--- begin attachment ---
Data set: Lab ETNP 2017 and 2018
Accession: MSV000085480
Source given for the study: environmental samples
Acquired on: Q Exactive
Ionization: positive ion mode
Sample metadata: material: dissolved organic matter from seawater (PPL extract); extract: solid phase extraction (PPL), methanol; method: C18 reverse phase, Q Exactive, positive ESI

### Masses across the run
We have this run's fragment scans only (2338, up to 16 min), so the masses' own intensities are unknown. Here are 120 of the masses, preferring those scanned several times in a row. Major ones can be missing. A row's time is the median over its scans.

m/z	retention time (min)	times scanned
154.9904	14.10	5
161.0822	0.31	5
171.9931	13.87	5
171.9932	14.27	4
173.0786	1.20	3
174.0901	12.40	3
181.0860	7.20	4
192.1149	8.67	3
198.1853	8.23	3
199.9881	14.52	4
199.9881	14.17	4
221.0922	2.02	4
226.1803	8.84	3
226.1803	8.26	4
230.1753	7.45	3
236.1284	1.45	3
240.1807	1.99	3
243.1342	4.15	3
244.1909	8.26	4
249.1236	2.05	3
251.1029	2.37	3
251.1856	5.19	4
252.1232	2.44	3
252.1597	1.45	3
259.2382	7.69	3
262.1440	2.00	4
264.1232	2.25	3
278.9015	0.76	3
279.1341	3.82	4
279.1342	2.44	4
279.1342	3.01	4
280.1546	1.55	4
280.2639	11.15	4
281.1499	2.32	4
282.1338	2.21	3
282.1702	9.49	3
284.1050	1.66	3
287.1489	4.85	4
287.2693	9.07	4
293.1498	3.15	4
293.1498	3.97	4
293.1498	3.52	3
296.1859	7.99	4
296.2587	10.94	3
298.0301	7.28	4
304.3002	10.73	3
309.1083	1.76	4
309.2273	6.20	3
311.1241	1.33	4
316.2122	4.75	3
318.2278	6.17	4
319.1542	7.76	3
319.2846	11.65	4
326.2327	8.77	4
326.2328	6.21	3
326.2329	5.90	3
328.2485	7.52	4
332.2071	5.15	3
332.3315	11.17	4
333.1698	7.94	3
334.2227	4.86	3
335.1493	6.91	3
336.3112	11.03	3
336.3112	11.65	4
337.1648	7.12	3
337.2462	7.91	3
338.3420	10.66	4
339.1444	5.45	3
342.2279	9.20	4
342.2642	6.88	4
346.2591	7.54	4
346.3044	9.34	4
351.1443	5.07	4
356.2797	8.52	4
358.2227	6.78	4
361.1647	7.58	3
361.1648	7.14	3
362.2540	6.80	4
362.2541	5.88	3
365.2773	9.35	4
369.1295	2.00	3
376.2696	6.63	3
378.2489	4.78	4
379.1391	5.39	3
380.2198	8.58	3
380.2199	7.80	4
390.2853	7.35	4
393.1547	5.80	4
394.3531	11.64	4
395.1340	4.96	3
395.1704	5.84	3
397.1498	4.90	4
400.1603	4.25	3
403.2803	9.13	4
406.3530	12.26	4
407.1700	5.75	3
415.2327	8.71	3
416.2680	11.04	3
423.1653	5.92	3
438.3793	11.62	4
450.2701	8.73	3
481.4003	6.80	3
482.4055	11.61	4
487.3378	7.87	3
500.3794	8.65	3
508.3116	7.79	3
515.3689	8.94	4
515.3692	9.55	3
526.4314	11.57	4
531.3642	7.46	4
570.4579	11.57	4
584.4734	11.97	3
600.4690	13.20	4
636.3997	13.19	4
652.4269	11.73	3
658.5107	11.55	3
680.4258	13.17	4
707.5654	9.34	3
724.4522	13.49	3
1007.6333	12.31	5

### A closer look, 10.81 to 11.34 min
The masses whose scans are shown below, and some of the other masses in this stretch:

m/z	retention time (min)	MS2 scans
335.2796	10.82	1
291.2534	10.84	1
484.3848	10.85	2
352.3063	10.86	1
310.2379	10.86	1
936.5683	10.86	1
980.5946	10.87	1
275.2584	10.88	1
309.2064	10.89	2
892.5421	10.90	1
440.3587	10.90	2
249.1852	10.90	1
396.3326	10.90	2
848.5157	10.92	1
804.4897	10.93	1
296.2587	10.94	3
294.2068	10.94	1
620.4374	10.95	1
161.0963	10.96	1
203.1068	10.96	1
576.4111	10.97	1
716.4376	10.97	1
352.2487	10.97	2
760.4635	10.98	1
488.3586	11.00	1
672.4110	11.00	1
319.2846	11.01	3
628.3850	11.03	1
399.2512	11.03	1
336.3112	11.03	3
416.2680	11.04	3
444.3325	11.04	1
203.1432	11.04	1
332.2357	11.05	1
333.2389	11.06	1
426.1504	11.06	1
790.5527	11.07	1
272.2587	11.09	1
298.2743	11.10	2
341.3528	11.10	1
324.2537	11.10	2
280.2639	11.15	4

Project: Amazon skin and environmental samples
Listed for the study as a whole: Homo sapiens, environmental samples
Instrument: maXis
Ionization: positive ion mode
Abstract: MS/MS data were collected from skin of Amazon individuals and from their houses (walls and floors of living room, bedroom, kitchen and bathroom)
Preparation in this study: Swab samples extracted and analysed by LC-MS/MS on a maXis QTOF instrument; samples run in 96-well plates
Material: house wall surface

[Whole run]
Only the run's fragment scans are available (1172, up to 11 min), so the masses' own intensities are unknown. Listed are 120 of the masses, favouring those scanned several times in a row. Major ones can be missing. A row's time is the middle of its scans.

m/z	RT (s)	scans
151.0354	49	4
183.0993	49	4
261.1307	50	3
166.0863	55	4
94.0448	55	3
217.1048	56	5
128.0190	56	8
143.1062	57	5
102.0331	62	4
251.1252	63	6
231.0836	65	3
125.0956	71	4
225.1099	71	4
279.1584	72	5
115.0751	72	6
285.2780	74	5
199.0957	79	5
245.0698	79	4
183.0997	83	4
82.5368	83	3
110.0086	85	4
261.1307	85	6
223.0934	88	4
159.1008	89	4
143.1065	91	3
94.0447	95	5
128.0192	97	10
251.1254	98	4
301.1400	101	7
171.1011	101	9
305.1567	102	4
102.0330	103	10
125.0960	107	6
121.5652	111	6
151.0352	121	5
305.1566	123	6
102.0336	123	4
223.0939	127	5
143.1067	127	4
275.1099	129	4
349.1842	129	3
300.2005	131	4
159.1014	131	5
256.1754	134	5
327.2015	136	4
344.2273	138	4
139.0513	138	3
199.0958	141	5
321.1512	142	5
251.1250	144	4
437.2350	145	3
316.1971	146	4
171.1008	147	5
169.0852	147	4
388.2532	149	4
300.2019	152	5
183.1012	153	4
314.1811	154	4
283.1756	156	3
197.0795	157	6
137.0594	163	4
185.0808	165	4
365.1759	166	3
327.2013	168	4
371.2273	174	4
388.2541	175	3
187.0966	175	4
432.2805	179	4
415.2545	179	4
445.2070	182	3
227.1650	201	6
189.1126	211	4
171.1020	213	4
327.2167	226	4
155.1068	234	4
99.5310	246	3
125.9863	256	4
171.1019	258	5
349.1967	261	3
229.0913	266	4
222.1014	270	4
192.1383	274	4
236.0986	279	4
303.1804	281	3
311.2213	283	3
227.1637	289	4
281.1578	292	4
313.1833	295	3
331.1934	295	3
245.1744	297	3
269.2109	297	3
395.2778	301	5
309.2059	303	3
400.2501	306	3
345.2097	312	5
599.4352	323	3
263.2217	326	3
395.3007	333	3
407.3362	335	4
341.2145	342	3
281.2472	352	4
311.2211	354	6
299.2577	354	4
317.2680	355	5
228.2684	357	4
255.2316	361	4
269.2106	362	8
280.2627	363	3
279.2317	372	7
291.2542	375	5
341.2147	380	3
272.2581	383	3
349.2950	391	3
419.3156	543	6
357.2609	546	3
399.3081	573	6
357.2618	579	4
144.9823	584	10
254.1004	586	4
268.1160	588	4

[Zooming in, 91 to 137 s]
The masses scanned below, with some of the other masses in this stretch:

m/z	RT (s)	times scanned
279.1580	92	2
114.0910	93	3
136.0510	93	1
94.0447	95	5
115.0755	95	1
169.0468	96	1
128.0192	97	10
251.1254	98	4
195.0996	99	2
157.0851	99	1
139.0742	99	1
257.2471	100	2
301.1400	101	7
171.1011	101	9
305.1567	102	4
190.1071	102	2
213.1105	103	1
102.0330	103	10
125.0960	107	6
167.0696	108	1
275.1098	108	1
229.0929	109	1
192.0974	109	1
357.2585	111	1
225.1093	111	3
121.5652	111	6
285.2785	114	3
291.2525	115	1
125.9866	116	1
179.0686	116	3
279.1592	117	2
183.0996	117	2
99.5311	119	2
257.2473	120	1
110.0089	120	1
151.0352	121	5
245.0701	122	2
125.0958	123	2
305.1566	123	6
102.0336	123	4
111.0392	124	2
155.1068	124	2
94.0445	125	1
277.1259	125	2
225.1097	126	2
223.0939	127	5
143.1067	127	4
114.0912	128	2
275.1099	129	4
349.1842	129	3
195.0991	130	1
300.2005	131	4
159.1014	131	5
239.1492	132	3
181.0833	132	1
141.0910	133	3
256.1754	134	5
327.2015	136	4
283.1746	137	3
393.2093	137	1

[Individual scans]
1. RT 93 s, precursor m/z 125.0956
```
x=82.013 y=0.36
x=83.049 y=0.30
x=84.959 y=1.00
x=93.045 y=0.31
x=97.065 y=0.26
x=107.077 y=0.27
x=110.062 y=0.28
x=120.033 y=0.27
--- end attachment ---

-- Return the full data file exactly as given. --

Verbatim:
Data set: Lab ETNP 2017 and 2018
Accession: MSV000085480
Source given for the study: environmental samples
Acquired on: Q Exactive
Ionization: positive ion mode
Sample metadata: material: dissolved organic matter from seawater (PPL extract); extract: solid phase extraction (PPL), methanol; method: C18 reverse phase, Q Exactive, positive ESI

### Masses across the run
We have this run's fragment scans only (2338, up to 16 min), so the masses' own intensities are unknown. Here are 120 of the masses, preferring those scanned several times in a row. Major ones can be missing. A row's time is the median over its scans.

m/z	retention time (min)	times scanned
154.9904	14.10	5
161.0822	0.31	5
171.9931	13.87	5
171.9932	14.27	4
173.0786	1.20	3
174.0901	12.40	3
181.0860	7.20	4
192.1149	8.67	3
198.1853	8.23	3
199.9881	14.52	4
199.9881	14.17	4
221.0922	2.02	4
226.1803	8.84	3
226.1803	8.26	4
230.1753	7.45	3
236.1284	1.45	3
240.1807	1.99	3
243.1342	4.15	3
244.1909	8.26	4
249.1236	2.05	3
251.1029	2.37	3
251.1856	5.19	4
252.1232	2.44	3
252.1597	1.45	3
259.2382	7.69	3
262.1440	2.00	4
264.1232	2.25	3
278.9015	0.76	3
279.1341	3.82	4
279.1342	2.44	4
279.1342	3.01	4
280.1546	1.55	4
280.2639	11.15	4
281.1499	2.32	4
282.1338	2.21	3
282.1702	9.49	3
284.1050	1.66	3
287.1489	4.85	4
287.2693	9.07	4
293.1498	3.15	4
293.1498	3.97	4
293.1498	3.52	3
296.1859	7.99	4
296.2587	10.94	3
298.0301	7.28	4
304.3002	10.73	3
309.1083	1.76	4
309.2273	6.20	3
311.1241	1.33	4
316.2122	4.75	3
318.2278	6.17	4
319.1542	7.76	3
319.2846	11.65	4
326.2327	8.77	4
326.2328	6.21	3
326.2329	5.90	3
328.2485	7.52	4
332.2071	5.15	3
332.3315	11.17	4
333.1698	7.94	3
334.2227	4.86	3
335.1493	6.91	3
336.3112	11.03	3
336.3112	11.65	4
337.1648	7.12	3
337.2462	7.91	3
338.3420	10.66	4
339.1444	5.45	3
342.2279	9.20	4
342.2642	6.88	4
346.2591	7.54	4
346.3044	9.34	4
351.1443	5.07	4
356.2797	8.52	4
358.2227	6.78	4
361.1647	7.58	3
361.1648	7.14	3
362.2540	6.80	4
362.2541	5.88	3
365.2773	9.35	4
369.1295	2.00	3
376.2696	6.63	3
378.2489	4.78	4
379.1391	5.39	3
380.2198	8.58	3
380.2199	7.80	4
390.2853	7.35	4
393.1547	5.80	4
394.3531	11.64	4
395.1340	4.96	3
395.1704	5.84	3
397.1498	4.90	4
400.1603	4.25	3
403.2803	9.13	4
406.3530	12.26	4
407.1700	5.75	3
415.2327	8.71	3
416.2680	11.04	3
423.1653	5.92	3
438.3793	11.62	4
450.2701	8.73	3
481.4003	6.80	3
482.4055	11.61	4
487.3378	7.87	3
500.3794	8.65	3
508.3116	7.79	3
515.3689	8.94	4
515.3692	9.55	3
526.4314	11.57	4
531.3642	7.46	4
570.4579	11.57	4
584.4734	11.97	3
600.4690	13.20	4
636.3997	13.19	4
652.4269	11.73	3
658.5107	11.55	3
680.4258	13.17	4
707.5654	9.34	3
724.4522	13.49	3
1007.6333	12.31	5

### A closer look, 10.81 to 11.34 min
The masses whose scans are shown below, and some of the other masses in this stretch:

m/z	retention time (min)	MS2 scans
335.2796	10.82	1
291.2534	10.84	1
484.3848	10.85	2
352.3063	10.86	1
310.2379	10.86	1
936.5683	10.86	1
980.5946	10.87	1
275.2584	10.88	1
309.2064	10.89	2
892.5421	10.90	1
440.3587	10.90	2
249.1852	10.90	1
396.3326	10.90	2
848.5157	10.92	1
804.4897	10.93	1
296.2587	10.94	3
294.2068	10.94	1
620.4374	10.95	1
161.0963	10.96	1
203.1068	10.96	1
576.4111	10.97	1
716.4376	10.97	1
352.2487	10.97	2
760.4635	10.98	1
488.3586	11.00	1
672.4110	11.00	1
319.2846	11.01	3
628.3850	11.03	1
399.2512	11.03	1
336.3112	11.03	3
416.2680	11.04	3
444.3325	11.04	1
203.1432	11.04	1
332.2357	11.05	1
333.2389	11.06	1
426.1504	11.06	1
790.5527	11.07	1
272.2587	11.09	1
298.2743	11.10	2
341.3528	11.10	1
324.2537	11.10	2
280.2639	11.15	4

Project: Amazon skin and environmental samples
Listed for the study as a whole: Homo sapiens, environmental samples
Instrument: maXis
Ionization: positive ion mode
Abstract: MS/MS data were collected from skin of Amazon individuals and from their houses (walls and floors of living room, bedroom, kitchen and bathroom)
Preparation in this study: Swab samples extracted and analysed by LC-MS/MS on a maXis QTOF instrument; samples run in 96-well plates
Material: house wall surface

[Whole run]
Only the run's fragment scans are available (1172, up to 11 min), so the masses' own intensities are unknown. Listed are 120 of the masses, favouring those scanned several times in a row. Major ones can be missing. A row's time is the middle of its scans.

m/z	RT (s)	scans
151.0354	49	4
183.0993	49	4
261.1307	50	3
166.0863	55	4
94.0448	55	3
217.1048	56	5
128.0190	56	8
143.1062	57	5
102.0331	62	4
251.1252	63	6
231.0836	65	3
125.0956	71	4
225.1099	71	4
279.1584	72	5
115.0751	72	6
285.2780	74	5
199.0957	79	5
245.0698	79	4
183.0997	83	4
82.5368	83	3
110.0086	85	4
261.1307	85	6
223.0934	88	4
159.1008	89	4
143.1065	91	3
94.0447	95	5
128.0192	97	10
251.1254	98	4
301.1400	101	7
171.1011	101	9
305.1567	102	4
102.0330	103	10
125.0960	107	6
121.5652	111	6
151.0352	121	5
305.1566	123	6
102.0336	123	4
223.0939	127	5
143.1067	127	4
275.1099	129	4
349.1842	129	3
300.2005	131	4
159.1014	131	5
256.1754	134	5
327.2015	136	4
344.2273	138	4
139.0513	138	3
199.0958	141	5
321.1512	142	5
251.1250	144	4
437.2350	145	3
316.1971	146	4
171.1008	147	5
169.0852	147	4
388.2532	149	4
300.2019	152	5
183.1012	153	4
314.1811	154	4
283.1756	156	3
197.0795	157	6
137.0594	163	4
185.0808	165	4
365.1759	166	3
327.2013	168	4
371.2273	174	4
388.2541	175	3
187.0966	175	4
432.2805	179	4
415.2545	179	4
445.2070	182	3
227.1650	201	6
189.1126	211	4
171.1020	213	4
327.2167	226	4
155.1068	234	4
99.5310	246	3
125.9863	256	4
171.1019	258	5
349.1967	261	3
229.0913	266	4
222.1014	270	4
192.1383	274	4
236.0986	279	4
303.1804	281	3
311.2213	283	3
227.1637	289	4
281.1578	292	4
313.1833	295	3
331.1934	295	3
245.1744	297	3
269.2109	297	3
395.2778	301	5
309.2059	303	3
400.2501	306	3
345.2097	312	5
599.4352	323	3
263.2217	326	3
395.3007	333	3
407.3362	335	4
341.2145	342	3
281.2472	352	4
311.2211	354	6
299.2577	354	4
317.2680	355	5
228.2684	357	4
255.2316	361	4
269.2106	362	8
280.2627	363	3
279.2317	372	7
291.2542	375	5
341.2147	380	3
272.2581	383	3
349.2950	391	3
419.3156	543	6
357.2609	546	3
399.3081	573	6
357.2618	579	4
144.9823	584	10
254.1004	586	4
268.1160	588	4

[Zooming in, 91 to 137 s]
The masses scanned below, with some of the other masses in this stretch:

m/z	RT (s)	times scanned
279.1580	92	2
114.0910	93	3
136.0510	93	1
94.0447	95	5
115.0755	95	1
169.0468	96	1
128.0192	97	10
251.1254	98	4
195.0996	99	2
157.0851	99	1
139.0742	99	1
257.2471	100	2
301.1400	101	7
171.1011	101	9
305.1567	102	4
190.1071	102	2
213.1105	103	1
102.0330	103	10
125.0960	107	6
167.0696	108	1
275.1098	108	1
229.0929	109	1
192.0974	109	1
357.2585	111	1
225.1093	111	3
121.5652	111	6
285.2785	114	3
291.2525	115	1
125.9866	116	1
179.0686	116	3
279.1592	117	2
183.0996	117	2
99.5311	119	2
257.2473	120	1
110.0089	120	1
151.0352	121	5
245.0701	122	2
125.0958	123	2
305.1566	123	6
102.0336	123	4
111.0392	124	2
155.1068	124	2
94.0445	125	1
277.1259	125	2
225.1097	126	2
223.0939	127	5
143.1067	127	4
114.0912	128	2
275.1099	129	4
349.1842	129	3
195.0991	130	1
300.2005	131	4
159.1014	131	5
239.1492	132	3
181.0833	132	1
141.0910	133	3
256.1754	134	5
327.2015	136	4
283.1746	137	3
393.2093	137	1

[Individual scans]
1. RT 93 s, precursor m/z 125.0956
```
x=82.013 y=0.36
x=83.049 y=0.30
x=84.959 y=1.00
x=93.045 y=0.31
x=97.065 y=0.26
x=107.077 y=0.27
x=110.062 y=0.28
x=120.033 y=0.27